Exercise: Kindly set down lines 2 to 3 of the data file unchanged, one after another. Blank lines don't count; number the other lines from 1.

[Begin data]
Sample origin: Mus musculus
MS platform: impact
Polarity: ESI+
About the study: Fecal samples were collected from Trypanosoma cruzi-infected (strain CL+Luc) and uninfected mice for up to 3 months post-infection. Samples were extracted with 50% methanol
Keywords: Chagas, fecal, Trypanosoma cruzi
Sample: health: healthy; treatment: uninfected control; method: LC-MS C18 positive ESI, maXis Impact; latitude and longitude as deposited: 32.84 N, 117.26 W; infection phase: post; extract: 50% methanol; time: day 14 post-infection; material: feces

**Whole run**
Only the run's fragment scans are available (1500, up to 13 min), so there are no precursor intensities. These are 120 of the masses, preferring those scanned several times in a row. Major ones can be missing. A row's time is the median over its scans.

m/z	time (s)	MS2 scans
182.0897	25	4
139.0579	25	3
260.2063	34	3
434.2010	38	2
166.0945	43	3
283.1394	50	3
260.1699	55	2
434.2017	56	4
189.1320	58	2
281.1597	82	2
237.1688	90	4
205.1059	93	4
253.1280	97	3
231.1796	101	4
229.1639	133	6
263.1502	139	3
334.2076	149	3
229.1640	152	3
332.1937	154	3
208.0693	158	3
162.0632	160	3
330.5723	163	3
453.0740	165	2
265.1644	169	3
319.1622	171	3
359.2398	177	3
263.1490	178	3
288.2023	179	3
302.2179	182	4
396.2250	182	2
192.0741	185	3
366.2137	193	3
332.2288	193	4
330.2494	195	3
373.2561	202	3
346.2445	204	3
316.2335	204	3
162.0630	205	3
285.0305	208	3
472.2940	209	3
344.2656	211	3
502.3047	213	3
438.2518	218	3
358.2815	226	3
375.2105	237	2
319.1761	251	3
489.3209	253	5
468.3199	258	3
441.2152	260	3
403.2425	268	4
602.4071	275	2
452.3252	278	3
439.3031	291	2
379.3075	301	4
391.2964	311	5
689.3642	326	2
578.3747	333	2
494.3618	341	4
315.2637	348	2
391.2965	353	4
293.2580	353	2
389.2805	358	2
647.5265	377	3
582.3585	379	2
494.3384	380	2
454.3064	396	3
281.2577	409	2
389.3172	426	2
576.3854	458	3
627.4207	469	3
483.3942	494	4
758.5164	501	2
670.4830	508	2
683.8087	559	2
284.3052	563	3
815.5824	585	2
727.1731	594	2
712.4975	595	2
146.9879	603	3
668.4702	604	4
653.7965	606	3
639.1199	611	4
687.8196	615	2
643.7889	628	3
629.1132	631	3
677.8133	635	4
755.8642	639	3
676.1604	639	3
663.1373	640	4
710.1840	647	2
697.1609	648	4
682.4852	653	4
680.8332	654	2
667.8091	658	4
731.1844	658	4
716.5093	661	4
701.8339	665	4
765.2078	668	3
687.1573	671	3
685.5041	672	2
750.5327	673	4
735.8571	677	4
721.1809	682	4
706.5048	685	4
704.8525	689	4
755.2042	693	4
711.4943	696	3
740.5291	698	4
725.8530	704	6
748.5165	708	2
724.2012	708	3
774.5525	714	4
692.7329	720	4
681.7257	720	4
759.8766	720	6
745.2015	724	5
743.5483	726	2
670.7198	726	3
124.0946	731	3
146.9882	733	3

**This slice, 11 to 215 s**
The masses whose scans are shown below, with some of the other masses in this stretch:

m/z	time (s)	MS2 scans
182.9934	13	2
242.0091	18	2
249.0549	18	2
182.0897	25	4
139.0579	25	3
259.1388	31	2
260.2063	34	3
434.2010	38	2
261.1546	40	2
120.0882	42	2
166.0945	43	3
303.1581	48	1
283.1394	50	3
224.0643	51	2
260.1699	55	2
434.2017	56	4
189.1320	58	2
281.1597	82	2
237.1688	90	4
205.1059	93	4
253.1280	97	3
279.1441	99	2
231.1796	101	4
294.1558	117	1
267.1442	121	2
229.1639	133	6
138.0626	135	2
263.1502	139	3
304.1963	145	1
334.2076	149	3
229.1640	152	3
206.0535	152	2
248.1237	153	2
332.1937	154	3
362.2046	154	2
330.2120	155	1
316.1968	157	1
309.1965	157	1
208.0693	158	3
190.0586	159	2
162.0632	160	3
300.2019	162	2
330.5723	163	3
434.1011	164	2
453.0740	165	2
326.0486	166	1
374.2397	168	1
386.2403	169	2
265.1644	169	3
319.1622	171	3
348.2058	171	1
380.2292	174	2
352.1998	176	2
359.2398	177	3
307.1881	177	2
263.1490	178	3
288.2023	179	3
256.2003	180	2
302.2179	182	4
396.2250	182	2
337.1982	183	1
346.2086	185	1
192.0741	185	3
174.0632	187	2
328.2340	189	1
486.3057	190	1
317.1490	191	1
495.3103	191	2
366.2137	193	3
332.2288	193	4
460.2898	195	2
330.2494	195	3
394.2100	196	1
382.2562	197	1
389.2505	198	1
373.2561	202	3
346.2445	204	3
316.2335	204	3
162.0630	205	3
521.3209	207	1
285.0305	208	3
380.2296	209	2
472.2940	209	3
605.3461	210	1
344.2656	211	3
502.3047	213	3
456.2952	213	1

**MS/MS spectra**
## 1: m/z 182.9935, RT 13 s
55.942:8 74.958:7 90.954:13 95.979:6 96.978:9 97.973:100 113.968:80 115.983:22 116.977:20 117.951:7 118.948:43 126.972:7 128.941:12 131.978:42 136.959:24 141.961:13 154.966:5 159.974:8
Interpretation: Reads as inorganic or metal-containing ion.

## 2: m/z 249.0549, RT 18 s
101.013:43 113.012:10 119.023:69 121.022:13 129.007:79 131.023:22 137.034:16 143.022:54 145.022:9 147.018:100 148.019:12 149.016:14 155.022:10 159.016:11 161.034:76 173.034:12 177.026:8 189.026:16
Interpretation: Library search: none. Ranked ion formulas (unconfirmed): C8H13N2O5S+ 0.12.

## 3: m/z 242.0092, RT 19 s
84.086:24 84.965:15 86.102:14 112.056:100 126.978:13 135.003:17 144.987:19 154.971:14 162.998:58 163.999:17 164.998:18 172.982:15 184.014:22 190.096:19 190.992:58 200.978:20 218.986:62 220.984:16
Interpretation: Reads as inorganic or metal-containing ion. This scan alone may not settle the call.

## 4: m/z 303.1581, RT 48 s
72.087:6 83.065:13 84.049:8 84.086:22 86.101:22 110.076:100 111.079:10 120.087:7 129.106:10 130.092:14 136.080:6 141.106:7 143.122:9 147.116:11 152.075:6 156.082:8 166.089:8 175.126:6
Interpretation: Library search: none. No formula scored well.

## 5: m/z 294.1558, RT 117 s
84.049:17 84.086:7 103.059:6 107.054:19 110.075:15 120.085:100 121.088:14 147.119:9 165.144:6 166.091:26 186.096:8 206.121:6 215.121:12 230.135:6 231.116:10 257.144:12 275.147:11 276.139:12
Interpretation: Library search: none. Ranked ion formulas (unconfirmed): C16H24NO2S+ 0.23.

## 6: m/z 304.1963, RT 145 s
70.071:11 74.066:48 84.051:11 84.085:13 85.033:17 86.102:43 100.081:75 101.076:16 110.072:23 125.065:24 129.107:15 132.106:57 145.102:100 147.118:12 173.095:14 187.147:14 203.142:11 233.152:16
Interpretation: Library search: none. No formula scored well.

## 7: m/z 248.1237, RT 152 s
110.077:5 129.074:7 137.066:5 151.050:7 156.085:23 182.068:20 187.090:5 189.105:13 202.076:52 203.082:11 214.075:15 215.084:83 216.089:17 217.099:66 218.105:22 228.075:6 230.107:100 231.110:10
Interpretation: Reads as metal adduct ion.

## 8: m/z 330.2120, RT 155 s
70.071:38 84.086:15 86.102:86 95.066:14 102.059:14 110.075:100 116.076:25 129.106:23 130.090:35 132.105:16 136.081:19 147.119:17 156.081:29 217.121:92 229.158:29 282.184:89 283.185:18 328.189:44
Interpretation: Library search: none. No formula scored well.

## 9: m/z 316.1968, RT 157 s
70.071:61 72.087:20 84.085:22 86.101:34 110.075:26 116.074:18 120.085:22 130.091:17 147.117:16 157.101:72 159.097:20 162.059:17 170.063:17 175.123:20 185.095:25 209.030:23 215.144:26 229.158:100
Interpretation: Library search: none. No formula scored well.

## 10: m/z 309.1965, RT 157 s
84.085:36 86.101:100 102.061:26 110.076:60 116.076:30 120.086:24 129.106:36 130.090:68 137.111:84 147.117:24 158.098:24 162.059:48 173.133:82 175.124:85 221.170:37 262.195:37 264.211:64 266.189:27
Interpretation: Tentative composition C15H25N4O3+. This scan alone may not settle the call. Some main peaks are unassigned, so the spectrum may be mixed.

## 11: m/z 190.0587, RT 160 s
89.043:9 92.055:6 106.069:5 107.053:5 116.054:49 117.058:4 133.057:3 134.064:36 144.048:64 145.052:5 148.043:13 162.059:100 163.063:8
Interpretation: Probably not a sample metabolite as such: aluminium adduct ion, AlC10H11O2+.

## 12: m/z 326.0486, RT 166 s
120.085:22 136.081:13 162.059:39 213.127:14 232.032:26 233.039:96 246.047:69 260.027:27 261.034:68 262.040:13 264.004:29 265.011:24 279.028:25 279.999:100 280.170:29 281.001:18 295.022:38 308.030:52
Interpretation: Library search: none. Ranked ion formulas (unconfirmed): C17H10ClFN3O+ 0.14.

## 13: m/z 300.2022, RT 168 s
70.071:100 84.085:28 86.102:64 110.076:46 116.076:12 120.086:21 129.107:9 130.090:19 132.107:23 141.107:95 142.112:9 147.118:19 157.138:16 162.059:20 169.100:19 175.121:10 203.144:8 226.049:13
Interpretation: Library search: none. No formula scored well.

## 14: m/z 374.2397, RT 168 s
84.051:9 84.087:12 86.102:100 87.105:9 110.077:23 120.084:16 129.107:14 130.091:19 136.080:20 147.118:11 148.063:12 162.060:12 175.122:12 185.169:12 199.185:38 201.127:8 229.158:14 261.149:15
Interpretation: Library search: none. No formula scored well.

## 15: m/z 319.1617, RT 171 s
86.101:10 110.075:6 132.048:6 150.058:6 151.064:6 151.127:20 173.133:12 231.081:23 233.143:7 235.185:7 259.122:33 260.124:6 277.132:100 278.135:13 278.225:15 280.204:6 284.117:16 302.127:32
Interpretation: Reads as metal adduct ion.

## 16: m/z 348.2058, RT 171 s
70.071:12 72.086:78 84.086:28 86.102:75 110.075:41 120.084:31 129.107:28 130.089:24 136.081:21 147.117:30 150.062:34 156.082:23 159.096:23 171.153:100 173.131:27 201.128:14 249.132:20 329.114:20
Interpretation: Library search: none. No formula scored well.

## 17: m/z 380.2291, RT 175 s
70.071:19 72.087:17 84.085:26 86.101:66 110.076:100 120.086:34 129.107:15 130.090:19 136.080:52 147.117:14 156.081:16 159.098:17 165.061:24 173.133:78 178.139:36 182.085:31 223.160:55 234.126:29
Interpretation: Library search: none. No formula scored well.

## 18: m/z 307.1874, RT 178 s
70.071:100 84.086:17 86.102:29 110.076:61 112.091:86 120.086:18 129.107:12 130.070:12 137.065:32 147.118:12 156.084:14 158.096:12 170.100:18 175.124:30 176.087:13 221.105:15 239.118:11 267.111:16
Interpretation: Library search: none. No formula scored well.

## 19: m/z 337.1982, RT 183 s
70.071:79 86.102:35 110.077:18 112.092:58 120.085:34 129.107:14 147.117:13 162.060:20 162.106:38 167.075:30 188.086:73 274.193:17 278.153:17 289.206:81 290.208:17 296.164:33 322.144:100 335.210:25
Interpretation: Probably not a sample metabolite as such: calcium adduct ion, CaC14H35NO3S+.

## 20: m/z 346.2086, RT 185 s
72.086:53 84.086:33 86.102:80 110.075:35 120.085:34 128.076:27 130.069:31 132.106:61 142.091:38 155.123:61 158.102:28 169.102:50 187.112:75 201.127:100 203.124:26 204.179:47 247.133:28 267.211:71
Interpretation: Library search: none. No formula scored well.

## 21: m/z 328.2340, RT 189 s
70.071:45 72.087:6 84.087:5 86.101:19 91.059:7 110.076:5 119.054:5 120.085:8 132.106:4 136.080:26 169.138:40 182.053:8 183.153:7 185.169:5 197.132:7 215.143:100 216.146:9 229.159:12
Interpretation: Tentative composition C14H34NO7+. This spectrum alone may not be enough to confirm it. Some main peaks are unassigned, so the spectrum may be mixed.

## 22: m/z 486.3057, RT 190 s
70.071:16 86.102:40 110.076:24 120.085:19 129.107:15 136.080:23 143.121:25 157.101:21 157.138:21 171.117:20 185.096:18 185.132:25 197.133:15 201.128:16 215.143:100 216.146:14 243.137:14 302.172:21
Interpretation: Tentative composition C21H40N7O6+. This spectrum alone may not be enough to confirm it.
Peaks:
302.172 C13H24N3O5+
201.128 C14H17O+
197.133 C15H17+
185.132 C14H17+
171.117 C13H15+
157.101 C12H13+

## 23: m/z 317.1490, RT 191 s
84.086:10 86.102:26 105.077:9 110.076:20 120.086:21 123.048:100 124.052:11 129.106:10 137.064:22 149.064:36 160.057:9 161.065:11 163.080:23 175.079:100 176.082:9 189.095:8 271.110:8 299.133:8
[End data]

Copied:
MS platform: impact
Polarity: ESI+